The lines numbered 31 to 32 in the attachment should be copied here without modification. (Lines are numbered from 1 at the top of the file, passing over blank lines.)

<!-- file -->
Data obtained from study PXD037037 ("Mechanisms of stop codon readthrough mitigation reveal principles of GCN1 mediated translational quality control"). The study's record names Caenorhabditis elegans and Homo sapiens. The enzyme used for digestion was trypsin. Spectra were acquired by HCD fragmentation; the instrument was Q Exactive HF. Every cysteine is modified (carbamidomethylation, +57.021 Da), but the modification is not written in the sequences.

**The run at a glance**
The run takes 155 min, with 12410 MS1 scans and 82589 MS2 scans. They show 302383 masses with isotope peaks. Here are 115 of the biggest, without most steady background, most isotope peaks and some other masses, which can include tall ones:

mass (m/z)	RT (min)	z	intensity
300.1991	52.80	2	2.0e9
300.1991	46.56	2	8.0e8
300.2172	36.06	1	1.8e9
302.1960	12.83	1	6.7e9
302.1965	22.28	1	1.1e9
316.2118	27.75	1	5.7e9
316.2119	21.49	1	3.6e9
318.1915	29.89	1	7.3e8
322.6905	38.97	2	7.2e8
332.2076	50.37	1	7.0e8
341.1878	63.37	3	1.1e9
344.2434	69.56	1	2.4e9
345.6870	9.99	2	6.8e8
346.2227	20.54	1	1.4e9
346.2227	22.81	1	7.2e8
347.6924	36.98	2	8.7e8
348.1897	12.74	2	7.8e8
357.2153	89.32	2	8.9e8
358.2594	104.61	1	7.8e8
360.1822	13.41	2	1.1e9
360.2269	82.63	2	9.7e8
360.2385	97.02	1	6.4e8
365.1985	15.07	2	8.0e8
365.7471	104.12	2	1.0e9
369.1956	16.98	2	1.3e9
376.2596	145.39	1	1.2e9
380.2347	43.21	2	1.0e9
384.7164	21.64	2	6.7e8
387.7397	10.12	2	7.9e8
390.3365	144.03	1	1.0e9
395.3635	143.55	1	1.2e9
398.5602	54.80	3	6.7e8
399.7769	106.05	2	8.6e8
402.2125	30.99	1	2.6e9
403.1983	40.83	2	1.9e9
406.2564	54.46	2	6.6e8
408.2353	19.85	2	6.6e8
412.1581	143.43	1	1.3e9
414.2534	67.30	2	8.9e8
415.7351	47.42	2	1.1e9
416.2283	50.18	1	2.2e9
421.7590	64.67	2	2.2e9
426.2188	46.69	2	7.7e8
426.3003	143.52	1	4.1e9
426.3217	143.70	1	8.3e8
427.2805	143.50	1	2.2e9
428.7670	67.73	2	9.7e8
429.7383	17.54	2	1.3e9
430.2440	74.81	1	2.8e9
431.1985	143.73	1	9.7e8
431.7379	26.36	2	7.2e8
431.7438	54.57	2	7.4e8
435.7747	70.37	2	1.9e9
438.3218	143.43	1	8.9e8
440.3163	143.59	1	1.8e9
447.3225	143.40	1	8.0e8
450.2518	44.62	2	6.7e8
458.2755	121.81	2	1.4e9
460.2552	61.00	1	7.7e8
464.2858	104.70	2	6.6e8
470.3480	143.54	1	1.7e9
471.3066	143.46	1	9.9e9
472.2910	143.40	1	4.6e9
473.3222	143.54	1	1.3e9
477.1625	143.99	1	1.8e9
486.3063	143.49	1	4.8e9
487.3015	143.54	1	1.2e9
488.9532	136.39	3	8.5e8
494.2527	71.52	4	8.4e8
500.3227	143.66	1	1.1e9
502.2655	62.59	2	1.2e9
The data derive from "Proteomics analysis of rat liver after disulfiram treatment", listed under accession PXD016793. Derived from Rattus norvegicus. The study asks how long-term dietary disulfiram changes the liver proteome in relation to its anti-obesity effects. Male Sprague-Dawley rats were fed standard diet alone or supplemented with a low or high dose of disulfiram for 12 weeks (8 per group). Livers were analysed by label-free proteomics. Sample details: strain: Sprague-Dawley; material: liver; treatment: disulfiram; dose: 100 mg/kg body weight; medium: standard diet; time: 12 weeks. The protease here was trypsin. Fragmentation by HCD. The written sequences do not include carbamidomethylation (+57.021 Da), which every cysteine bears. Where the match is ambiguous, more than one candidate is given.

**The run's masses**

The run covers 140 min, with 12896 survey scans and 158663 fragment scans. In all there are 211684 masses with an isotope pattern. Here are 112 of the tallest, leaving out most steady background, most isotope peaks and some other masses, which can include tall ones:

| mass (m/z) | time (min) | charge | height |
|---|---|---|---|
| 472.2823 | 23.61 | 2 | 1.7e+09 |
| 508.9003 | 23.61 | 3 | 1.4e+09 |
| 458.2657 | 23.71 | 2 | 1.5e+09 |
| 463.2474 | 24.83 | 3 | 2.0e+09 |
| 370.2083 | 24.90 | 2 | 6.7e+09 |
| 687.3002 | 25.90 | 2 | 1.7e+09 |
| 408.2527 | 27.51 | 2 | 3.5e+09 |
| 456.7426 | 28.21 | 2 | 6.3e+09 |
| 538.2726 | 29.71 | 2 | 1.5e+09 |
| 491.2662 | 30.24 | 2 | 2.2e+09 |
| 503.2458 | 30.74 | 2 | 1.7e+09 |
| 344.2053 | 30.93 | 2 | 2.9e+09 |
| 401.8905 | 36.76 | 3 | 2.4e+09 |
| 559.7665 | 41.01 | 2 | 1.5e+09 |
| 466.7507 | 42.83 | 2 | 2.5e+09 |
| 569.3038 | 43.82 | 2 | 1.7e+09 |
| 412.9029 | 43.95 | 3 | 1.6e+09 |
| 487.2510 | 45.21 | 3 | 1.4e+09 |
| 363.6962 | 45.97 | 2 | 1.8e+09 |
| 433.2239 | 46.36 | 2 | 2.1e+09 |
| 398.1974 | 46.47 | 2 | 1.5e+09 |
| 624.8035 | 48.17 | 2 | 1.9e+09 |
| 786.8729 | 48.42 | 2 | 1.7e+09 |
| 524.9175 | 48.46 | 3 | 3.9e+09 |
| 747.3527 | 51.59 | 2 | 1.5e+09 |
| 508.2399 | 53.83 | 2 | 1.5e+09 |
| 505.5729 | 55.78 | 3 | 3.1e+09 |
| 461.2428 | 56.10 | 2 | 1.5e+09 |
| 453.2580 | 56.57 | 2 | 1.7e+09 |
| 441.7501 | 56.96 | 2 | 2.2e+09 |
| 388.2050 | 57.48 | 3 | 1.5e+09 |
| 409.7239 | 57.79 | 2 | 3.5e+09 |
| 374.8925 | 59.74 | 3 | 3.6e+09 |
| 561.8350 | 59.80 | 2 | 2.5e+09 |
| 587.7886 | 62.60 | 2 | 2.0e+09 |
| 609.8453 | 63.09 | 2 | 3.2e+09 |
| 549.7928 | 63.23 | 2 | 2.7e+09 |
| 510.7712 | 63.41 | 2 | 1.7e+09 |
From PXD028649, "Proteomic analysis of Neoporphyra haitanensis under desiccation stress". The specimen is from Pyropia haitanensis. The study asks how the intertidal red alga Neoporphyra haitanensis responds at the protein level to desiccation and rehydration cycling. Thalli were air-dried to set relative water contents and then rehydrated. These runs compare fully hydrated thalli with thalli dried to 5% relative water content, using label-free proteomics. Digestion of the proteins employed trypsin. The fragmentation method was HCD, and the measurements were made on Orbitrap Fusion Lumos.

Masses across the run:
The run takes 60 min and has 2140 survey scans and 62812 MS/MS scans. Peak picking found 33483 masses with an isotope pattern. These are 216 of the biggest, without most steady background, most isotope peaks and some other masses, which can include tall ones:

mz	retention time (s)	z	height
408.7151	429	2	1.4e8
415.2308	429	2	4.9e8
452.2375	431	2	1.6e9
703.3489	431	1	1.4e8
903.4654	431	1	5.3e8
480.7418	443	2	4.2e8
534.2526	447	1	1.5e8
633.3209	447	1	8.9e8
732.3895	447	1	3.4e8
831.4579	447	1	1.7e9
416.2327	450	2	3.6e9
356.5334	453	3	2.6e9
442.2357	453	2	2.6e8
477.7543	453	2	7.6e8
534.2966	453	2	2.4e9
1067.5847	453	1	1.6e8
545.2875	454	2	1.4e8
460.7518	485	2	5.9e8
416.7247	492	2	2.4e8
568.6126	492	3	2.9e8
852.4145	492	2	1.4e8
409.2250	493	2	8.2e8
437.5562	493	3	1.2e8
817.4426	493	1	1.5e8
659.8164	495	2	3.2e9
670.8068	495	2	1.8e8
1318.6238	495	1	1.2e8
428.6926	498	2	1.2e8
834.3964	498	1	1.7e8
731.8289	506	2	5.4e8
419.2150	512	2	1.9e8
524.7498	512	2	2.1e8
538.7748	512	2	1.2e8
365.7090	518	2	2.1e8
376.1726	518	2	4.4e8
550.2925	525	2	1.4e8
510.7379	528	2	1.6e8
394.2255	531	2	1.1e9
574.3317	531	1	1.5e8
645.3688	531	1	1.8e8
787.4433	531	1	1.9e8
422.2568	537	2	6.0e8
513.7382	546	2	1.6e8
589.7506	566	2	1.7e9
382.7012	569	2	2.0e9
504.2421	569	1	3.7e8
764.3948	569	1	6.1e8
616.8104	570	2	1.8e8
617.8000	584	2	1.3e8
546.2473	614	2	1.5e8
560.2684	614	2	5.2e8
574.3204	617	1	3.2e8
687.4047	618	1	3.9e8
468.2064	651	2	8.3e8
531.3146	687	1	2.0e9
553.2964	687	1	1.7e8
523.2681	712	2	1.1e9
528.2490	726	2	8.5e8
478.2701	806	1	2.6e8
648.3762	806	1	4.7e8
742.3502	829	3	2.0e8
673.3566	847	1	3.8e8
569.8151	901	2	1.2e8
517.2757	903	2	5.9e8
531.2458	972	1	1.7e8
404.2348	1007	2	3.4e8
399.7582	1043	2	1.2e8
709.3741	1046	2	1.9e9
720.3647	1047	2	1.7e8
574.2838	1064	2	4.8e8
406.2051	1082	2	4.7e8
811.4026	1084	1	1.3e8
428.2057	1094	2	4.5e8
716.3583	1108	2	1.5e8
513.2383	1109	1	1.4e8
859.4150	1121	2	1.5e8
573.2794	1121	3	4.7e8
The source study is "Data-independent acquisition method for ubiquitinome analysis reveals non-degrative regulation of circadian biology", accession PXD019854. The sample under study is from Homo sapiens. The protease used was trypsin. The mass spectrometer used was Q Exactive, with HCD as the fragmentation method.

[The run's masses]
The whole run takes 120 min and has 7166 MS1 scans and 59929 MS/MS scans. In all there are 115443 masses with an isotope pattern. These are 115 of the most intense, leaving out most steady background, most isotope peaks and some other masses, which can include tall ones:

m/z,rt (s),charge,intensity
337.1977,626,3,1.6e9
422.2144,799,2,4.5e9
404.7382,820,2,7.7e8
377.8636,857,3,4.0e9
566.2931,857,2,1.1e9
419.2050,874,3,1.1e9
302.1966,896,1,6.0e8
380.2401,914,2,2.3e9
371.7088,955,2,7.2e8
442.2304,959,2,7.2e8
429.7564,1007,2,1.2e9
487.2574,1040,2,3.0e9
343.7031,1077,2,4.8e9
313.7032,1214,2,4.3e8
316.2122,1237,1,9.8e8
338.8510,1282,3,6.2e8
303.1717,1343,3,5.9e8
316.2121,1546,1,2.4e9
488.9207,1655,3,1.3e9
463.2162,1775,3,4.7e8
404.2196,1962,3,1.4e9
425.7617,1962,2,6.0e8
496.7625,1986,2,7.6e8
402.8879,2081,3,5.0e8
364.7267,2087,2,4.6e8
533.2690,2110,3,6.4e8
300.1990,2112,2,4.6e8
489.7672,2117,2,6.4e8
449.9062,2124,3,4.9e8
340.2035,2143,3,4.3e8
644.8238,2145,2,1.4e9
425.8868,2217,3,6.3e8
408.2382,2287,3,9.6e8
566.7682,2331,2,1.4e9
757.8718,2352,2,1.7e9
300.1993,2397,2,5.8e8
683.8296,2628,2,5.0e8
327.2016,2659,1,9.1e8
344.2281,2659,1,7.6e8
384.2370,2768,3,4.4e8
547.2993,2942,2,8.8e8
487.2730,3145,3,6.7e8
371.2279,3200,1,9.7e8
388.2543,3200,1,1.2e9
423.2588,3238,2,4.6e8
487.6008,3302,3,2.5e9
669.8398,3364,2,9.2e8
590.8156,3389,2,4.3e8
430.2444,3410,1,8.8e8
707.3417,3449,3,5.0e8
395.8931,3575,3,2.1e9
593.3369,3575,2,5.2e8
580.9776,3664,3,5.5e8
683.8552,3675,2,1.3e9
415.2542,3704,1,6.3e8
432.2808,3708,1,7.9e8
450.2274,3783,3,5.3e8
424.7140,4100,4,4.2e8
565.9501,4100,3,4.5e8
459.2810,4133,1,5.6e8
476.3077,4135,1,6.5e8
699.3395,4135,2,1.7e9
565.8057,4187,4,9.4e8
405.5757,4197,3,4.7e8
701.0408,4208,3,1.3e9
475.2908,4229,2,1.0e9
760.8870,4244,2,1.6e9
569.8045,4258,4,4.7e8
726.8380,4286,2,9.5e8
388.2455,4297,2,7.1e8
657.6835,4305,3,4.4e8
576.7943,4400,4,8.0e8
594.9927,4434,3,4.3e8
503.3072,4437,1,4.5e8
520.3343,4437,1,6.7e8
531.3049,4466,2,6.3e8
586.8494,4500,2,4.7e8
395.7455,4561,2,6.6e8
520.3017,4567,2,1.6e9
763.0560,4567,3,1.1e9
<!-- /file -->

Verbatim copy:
380.2347	43.21	2	1.0e9
384.7164	21.64	2	6.7e8